November 10, 2019 | 3: 35pm
Sen. Chuck Schumer slammed the FBI and Justice Department Sunday, saying the two agencies dropped the ball on sharing a national sex offender database with local schools and institutions.
The Child Protection Improvements Act, which was supposed to go into effect in March, was meant to give state and local institutions access to the federal database so they could weed out sex offenders and other criminals while making new hires.
But the New York Democratic senator said the feds continue to hoard the database and keep locals in the dark.
“While the FBI and the Department of Justice have a big list of every sex offender in the country, they don’t let our schools, our after-schools, our camps use the list,” he said.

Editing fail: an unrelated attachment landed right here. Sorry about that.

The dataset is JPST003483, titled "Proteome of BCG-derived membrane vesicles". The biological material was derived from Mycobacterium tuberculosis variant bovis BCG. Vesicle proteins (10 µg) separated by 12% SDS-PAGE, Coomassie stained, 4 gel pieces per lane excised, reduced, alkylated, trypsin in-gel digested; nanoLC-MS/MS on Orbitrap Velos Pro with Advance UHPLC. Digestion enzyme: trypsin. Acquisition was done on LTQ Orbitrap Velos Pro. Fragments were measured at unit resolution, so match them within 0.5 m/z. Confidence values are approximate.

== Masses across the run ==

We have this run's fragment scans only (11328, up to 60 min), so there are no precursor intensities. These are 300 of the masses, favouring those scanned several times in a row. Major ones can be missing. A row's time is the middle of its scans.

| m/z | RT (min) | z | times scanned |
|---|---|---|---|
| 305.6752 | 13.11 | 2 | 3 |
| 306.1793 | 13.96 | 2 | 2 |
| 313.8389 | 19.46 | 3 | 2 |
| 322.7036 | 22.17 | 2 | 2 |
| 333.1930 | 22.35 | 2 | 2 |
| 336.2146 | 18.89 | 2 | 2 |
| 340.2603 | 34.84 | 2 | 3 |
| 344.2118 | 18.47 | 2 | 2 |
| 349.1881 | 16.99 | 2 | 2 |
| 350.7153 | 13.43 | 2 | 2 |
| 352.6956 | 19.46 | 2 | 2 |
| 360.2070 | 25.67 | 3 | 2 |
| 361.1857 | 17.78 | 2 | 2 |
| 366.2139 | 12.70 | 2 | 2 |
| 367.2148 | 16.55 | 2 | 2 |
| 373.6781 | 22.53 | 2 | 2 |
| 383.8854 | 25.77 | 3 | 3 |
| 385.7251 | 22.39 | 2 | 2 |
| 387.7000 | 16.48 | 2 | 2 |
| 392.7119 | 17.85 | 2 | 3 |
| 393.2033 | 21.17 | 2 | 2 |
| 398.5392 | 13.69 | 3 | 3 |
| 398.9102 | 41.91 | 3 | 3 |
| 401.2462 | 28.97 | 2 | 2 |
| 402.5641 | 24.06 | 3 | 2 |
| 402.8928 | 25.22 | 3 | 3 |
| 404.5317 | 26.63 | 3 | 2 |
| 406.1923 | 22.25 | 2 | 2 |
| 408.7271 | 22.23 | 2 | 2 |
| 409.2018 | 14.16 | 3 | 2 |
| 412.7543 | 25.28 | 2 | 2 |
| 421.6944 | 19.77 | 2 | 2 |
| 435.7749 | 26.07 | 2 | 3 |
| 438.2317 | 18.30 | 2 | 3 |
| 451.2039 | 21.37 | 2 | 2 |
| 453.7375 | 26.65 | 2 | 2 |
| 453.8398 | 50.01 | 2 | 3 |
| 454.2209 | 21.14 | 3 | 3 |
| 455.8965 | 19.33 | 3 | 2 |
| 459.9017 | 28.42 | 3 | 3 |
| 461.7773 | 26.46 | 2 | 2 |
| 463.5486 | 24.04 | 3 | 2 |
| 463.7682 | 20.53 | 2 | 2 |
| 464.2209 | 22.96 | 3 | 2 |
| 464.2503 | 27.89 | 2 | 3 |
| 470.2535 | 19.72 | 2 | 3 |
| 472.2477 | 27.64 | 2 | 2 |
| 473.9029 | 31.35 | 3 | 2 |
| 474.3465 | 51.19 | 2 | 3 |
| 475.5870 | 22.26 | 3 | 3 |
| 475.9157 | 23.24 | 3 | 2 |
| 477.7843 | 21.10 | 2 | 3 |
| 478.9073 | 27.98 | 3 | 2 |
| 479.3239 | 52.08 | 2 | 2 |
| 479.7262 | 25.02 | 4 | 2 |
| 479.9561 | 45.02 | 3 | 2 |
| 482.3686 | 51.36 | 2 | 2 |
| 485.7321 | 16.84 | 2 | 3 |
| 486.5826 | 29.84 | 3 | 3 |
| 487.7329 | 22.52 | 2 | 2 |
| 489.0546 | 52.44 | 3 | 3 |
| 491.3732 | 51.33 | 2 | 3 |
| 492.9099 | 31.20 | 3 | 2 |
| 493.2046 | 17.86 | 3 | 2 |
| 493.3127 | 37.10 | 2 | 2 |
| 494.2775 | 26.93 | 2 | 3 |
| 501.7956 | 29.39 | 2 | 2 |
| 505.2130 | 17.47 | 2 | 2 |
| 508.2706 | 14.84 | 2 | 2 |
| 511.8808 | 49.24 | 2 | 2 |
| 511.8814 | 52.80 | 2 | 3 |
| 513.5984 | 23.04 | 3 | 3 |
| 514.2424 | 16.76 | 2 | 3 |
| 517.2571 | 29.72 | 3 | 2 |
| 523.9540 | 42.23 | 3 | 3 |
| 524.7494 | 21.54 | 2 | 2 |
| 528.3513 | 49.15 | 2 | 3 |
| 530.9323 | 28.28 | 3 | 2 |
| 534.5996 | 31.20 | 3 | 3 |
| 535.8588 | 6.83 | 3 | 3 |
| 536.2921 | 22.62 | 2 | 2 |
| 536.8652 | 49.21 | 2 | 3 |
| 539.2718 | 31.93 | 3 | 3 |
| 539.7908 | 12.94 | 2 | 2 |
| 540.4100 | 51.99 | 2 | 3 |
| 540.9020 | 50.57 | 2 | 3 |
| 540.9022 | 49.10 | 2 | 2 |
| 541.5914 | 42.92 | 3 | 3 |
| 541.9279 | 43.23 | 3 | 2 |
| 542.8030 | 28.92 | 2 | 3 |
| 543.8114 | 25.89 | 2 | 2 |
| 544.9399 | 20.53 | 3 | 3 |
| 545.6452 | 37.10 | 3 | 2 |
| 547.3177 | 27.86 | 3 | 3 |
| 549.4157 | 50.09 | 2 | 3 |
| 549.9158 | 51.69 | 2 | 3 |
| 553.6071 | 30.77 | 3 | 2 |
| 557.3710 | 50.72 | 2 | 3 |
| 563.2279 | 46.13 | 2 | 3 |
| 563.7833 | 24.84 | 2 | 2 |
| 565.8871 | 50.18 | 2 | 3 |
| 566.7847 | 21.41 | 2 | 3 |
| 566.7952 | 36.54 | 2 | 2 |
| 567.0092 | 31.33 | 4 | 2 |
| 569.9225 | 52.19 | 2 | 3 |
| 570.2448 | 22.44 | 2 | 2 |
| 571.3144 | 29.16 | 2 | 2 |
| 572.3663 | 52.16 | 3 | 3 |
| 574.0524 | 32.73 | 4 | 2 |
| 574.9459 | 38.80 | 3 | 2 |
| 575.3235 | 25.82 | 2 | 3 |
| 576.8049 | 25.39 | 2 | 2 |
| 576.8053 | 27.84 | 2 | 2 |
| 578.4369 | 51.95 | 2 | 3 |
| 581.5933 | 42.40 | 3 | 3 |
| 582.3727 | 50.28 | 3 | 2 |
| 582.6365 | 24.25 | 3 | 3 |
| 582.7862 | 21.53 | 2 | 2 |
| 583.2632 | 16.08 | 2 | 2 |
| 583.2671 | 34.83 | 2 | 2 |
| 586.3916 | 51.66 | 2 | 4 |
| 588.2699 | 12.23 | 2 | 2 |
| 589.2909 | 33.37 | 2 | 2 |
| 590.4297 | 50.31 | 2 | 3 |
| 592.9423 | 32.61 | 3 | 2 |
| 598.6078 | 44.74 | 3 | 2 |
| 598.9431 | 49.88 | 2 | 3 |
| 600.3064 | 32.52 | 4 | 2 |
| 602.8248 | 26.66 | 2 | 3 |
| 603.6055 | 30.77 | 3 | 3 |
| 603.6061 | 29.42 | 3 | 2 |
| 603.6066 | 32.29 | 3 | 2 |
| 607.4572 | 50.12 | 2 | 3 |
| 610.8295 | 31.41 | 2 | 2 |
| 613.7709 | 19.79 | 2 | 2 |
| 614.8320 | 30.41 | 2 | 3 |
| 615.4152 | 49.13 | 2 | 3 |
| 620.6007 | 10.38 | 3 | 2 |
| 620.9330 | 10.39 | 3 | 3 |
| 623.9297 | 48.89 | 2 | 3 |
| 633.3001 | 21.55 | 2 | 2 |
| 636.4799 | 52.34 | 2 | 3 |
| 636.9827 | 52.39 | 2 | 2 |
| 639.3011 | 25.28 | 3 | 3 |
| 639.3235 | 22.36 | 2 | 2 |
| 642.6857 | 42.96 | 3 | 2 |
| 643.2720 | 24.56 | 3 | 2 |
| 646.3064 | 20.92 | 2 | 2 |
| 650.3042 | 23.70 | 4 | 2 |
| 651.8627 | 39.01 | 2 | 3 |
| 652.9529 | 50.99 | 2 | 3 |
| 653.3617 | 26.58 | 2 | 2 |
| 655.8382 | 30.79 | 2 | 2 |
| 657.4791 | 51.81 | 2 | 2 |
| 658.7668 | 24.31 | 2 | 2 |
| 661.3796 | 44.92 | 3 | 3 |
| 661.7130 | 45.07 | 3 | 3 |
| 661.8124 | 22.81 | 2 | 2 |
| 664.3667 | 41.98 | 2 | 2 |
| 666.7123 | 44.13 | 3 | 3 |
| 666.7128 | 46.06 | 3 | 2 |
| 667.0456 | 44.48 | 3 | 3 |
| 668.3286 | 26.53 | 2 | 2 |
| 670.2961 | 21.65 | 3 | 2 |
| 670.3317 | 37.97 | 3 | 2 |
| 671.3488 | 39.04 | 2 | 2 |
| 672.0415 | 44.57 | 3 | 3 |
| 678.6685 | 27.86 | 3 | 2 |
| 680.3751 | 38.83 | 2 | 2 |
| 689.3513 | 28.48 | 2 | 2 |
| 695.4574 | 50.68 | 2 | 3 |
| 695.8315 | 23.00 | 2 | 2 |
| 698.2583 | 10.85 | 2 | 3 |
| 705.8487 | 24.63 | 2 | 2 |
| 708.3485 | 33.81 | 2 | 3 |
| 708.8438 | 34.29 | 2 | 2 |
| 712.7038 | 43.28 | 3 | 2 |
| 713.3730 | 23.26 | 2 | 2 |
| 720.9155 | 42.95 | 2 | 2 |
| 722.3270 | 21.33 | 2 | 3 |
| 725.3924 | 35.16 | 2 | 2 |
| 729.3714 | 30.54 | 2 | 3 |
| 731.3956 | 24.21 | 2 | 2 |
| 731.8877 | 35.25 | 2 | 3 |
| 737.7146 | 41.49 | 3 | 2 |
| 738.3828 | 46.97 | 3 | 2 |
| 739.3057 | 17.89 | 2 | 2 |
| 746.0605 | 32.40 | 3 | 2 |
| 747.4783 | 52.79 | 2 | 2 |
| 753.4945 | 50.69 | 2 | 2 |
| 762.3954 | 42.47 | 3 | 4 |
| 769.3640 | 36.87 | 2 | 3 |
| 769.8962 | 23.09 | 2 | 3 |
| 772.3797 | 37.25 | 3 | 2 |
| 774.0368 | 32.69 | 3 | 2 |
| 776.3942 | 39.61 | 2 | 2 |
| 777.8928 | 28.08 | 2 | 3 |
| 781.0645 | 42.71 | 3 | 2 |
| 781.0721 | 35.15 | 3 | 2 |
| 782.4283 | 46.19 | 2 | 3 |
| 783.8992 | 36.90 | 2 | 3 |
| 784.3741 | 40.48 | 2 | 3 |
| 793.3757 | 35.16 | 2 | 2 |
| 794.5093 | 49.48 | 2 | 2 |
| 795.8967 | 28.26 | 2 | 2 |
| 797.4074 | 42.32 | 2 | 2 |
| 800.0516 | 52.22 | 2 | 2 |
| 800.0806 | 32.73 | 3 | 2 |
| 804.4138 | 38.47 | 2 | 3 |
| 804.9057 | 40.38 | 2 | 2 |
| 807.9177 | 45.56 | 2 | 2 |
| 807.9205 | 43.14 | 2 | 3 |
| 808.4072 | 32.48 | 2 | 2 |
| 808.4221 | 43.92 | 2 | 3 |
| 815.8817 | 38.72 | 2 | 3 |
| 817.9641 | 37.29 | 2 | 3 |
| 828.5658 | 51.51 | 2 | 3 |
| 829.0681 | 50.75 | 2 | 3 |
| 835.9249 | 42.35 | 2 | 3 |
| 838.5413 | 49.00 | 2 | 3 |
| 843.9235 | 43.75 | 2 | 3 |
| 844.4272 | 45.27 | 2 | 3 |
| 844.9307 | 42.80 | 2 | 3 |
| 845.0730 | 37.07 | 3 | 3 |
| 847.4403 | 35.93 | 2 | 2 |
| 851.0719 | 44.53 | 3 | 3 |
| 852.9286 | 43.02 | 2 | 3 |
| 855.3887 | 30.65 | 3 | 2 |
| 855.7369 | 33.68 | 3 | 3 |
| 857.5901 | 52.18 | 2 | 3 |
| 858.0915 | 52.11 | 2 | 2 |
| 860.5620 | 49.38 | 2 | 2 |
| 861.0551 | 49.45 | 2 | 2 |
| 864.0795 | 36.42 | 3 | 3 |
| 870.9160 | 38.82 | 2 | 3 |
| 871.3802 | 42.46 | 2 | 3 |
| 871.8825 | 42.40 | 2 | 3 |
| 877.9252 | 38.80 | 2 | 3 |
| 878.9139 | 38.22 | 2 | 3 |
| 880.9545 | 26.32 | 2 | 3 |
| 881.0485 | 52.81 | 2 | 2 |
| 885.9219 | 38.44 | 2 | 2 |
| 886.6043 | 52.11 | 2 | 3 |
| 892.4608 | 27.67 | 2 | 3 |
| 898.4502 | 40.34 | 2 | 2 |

“This is not just for kids,” Schumer added. “Elderly people are often abused because they’re sort of old and less able to protect themselves. Seniors centers as well.”
Currently, sex offender registries are maintained by individual states, which allows some offenders to cross state lines to land new jobs in schools or nursing homes without being found out.
Schumer also released a stern letter — co-signed by US Rep. Adam Schiff — he sent to FBI Director Christopher Wray and Attorney General William Barr, demanding a reply by Dec. 1 explaining why the law wasn’t implemented and a timeline for when it would be.
The FBI and DOJ have a master list of 800,000 sex offenders nationwide, but it is currently off limits to local and state officials, he said.
The Child Protection Improvement Act was passed in March 2018 to address the loophole, and was due to go into effect this past March — but it hasn’t happened.
The FBI and DOJ did not immediately respond to requests for comment.